A better example for the development community: the median reflects how much the person at the 50th percentile of the income distribution earns (or spends), giving us a better picture of the well-being of a “typical” individual in a given country. Take Nigeria and Tanzania: in 2010, Nigeria’s GDP per capita (at PPP) was $5,123; Tanzania’s stood at only $2,111. This suggests that Nigerians were more than twice as well off as Tanzanians. Yet, if we compare consumption medians, a different picture emerges: a Nigerian at the middle of the income distribution lived on $1.80 a day, while his or her Tanzanian counterpart had 20 cents more to spend, at $2 a day.
That difference is illustrated in the graph below, with countries plotted left to right according to their GDP and vertically according to their median income or consumption. The highlighted pairs, such as Nigeria and Tanzania, have very different GDPs per capita while sharing similar levels of typical well-being as measured by median income or consumption.
Using PovcalNet to extract the medians: data and very brief methodology
Despite the illustrative power of the median, the development literature still relies largely on GDP (per capita) or sometimes on the marginally more representative GNI (per capita). For the last five years, the data needed to calculate country medians has been available via the World Bank’s PovcalNet database. PovcalNet provides information about poverty and inequality across the globe based on over 800 representative household surveys and 1.2 million households in over 140 economies. It is a treasure trove for scholars, students, and development professionals, but it fails to live up to its full potential in its current format. In one query, one can view average monthly income, the share of the population below a user-determined poverty line, the poverty gap, the Gini index, and other, more obscure measures of poverty and inequality (see the screenshot on Brazil’s data below). But there is no easy way for users to check the median income or consumption for a country or to access a country’s full income distribution. There is also no way to download query results in an easily editable format like a csv or xls file.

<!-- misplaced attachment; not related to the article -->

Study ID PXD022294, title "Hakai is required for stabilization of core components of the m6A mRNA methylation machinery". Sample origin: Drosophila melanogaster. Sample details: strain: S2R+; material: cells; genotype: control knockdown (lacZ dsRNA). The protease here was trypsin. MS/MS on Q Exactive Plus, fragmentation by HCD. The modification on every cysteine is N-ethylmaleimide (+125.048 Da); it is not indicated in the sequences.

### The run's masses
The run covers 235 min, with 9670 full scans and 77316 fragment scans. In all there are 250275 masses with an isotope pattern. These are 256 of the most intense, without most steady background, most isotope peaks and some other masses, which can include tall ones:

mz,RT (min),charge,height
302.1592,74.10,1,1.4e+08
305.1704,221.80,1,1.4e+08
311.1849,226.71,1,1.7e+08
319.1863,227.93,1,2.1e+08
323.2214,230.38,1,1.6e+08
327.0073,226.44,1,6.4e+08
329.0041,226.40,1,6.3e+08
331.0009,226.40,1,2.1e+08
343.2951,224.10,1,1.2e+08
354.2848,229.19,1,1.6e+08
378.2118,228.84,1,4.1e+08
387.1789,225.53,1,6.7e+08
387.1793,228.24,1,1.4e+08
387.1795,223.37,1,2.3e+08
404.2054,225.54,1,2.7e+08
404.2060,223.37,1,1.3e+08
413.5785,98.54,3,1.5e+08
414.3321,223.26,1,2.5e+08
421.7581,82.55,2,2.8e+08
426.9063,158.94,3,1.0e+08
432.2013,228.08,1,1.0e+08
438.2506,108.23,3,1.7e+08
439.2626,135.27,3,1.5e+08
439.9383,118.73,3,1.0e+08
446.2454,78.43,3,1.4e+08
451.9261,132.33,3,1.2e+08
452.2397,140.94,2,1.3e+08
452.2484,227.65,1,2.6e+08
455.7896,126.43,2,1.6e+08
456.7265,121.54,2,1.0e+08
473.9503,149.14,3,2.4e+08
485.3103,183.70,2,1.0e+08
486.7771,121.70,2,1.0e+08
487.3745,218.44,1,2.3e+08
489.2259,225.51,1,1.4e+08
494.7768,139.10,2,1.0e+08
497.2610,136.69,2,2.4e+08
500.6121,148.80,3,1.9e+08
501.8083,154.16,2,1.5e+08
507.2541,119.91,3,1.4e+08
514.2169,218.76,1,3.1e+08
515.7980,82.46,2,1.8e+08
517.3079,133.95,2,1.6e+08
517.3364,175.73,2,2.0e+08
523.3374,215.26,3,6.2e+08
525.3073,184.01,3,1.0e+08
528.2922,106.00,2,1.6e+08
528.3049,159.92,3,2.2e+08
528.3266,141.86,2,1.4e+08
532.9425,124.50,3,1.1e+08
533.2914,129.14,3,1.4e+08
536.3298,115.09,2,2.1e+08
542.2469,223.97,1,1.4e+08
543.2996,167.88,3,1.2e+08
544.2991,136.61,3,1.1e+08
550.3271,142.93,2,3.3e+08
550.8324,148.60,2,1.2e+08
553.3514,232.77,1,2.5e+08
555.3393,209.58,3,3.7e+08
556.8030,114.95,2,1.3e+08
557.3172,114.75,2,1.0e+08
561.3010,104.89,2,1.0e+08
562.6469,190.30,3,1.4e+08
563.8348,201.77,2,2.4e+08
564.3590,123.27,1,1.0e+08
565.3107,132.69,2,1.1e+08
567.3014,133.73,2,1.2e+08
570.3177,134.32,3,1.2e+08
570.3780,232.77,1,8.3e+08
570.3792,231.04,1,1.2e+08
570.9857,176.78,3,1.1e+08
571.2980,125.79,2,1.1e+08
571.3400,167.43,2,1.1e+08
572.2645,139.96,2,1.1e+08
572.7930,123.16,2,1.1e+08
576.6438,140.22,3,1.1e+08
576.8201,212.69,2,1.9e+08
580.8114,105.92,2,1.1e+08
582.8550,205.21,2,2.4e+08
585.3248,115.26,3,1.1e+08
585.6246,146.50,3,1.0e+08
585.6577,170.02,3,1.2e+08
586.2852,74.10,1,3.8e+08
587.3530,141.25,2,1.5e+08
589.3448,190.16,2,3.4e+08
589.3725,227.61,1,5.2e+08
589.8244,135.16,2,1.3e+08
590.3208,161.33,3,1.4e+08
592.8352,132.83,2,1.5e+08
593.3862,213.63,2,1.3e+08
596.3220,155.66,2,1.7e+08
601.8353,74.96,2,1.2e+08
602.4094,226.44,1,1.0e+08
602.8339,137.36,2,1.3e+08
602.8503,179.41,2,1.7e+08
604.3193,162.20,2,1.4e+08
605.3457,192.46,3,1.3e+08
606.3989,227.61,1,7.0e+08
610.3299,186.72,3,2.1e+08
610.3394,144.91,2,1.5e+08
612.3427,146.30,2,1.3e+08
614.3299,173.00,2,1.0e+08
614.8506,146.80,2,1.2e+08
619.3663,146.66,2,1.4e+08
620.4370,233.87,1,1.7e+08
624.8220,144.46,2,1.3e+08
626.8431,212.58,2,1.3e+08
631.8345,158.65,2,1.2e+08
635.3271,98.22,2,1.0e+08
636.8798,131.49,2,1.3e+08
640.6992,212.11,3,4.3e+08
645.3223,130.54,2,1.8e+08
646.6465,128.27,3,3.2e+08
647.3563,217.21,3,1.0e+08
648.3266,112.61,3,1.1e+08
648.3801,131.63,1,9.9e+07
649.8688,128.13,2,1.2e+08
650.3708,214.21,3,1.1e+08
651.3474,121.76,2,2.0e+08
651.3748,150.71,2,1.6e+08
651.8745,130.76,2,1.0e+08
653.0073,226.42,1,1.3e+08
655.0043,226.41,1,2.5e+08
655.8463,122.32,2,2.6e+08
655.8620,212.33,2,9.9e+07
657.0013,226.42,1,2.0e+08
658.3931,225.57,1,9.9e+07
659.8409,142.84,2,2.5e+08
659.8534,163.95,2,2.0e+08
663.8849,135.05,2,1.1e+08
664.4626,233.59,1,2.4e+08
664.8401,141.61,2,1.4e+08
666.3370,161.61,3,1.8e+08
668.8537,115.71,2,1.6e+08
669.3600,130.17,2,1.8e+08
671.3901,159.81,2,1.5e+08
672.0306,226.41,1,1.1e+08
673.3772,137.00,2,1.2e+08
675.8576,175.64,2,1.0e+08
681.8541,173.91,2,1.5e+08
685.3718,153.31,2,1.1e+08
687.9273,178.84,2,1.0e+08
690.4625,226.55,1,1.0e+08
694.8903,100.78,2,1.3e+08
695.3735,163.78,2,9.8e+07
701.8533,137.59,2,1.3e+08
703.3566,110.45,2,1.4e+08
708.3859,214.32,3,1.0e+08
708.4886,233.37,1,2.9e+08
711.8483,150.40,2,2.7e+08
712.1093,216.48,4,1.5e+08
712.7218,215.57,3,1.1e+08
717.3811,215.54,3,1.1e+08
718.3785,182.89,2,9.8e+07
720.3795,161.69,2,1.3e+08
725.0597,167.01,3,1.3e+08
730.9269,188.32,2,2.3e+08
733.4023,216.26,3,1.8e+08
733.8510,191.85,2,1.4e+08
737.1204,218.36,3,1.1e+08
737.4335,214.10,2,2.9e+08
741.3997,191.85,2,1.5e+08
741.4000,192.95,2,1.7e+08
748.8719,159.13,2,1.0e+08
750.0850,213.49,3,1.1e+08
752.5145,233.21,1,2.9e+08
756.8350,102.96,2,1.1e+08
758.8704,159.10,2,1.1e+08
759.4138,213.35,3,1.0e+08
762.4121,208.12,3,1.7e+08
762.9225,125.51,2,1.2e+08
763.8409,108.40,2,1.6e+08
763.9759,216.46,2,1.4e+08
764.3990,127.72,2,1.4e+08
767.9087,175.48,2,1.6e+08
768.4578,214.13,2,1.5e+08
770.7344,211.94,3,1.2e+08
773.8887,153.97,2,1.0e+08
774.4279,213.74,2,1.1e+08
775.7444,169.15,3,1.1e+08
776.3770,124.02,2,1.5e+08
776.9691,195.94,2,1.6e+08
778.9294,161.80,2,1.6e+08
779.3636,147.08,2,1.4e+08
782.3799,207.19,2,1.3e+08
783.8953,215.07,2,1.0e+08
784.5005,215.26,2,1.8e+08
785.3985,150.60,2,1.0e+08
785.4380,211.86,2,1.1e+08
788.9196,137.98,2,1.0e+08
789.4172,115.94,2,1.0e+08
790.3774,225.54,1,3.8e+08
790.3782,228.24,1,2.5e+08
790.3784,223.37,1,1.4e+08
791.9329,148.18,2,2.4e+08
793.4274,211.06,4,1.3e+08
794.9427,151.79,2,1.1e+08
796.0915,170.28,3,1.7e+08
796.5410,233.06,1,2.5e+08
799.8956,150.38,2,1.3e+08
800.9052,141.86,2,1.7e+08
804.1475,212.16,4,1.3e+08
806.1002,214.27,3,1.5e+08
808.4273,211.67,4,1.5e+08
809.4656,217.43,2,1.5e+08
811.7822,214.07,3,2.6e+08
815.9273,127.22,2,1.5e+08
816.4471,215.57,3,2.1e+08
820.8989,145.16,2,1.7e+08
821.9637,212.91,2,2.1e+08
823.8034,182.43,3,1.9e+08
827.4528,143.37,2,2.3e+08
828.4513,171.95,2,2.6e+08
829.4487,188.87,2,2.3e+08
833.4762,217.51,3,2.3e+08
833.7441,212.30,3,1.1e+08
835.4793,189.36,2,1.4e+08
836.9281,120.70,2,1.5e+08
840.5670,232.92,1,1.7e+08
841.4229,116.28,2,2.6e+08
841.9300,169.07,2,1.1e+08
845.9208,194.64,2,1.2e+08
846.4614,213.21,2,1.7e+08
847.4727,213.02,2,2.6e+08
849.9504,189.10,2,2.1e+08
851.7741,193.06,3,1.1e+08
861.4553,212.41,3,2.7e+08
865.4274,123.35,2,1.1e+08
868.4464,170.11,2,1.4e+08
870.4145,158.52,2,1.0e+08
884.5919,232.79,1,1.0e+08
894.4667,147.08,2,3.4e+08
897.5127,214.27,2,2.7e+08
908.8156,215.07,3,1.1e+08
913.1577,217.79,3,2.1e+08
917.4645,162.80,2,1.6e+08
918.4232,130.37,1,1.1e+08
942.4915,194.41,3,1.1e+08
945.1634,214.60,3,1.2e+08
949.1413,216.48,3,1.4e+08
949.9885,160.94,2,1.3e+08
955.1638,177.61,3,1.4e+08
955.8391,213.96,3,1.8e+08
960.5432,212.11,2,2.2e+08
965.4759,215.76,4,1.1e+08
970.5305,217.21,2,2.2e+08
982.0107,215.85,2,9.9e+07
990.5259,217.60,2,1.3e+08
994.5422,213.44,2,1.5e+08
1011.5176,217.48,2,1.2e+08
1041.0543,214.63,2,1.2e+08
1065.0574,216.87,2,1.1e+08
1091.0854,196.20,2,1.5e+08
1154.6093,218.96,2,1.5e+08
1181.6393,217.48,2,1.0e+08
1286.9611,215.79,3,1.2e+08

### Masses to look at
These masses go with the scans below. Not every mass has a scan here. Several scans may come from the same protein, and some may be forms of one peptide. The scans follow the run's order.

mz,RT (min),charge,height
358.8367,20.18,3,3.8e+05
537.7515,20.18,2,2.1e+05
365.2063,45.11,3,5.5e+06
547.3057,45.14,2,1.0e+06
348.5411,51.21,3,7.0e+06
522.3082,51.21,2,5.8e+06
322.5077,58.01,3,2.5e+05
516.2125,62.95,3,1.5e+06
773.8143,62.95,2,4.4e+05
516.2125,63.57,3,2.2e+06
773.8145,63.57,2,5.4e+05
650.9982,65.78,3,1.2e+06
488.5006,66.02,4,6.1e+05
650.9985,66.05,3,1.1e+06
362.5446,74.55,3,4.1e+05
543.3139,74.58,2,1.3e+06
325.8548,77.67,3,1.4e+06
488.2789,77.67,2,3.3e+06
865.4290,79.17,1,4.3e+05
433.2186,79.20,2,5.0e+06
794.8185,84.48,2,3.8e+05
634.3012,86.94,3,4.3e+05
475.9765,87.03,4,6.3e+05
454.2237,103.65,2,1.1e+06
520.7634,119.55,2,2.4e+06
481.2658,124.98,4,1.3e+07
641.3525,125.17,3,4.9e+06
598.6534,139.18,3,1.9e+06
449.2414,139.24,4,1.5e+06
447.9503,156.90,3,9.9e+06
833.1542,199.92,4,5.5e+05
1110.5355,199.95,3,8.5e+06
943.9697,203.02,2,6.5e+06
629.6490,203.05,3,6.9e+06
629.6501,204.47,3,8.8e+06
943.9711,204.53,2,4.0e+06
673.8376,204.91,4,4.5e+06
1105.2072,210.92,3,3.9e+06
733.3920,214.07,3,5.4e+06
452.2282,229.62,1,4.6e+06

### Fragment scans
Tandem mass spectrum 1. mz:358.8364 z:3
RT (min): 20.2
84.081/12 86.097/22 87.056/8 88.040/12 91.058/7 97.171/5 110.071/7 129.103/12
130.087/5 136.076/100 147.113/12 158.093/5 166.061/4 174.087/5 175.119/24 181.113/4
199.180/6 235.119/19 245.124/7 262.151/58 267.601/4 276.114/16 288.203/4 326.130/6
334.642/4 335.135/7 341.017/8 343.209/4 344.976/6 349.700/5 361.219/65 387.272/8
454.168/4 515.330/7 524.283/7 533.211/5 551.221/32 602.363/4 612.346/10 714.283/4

A year and a half ago, our colleagues Justin Sandefur and Sarah Dykstra ran 23 million queries through PovcalNet over the course of nine weeks and made the resulting global poverty and income distribution data (using 2005 PPPs) available to the public. We didn’t attempt to repeat their herculean efforts, but we did create a dataset of median income/consumption for all countries available using the recently updated 2011 PPPs. Our median data was obtained in its entirety from the World Bank’s PovcalNet database. We use the latest survey year available and list whether the median is based on consumption or income data. We also note — as PovcalNet does — whether the data is grouped (C or I) or whether it represents unit-record data (c or i). For China, India, and Indonesia values for rural and urban areas are listed separately. The data were collected by manually entering a guesstimate for the given country’s median as the “poverty line,” and revising the guesstimate until the associated headcount was 50 percent. Deviations of up to 1.5 percent in the headcount associated with the median are possible.
Each year billions of dollars are spent on thousands of programs to improve health, education and other social sector outcomes in the developing world. But very few programs benefit from studies that could determine whether or not they actually made a difference. This absence of evidence is an urgent problem: it not only wastes money but denies poor people crucial support to improve their lives.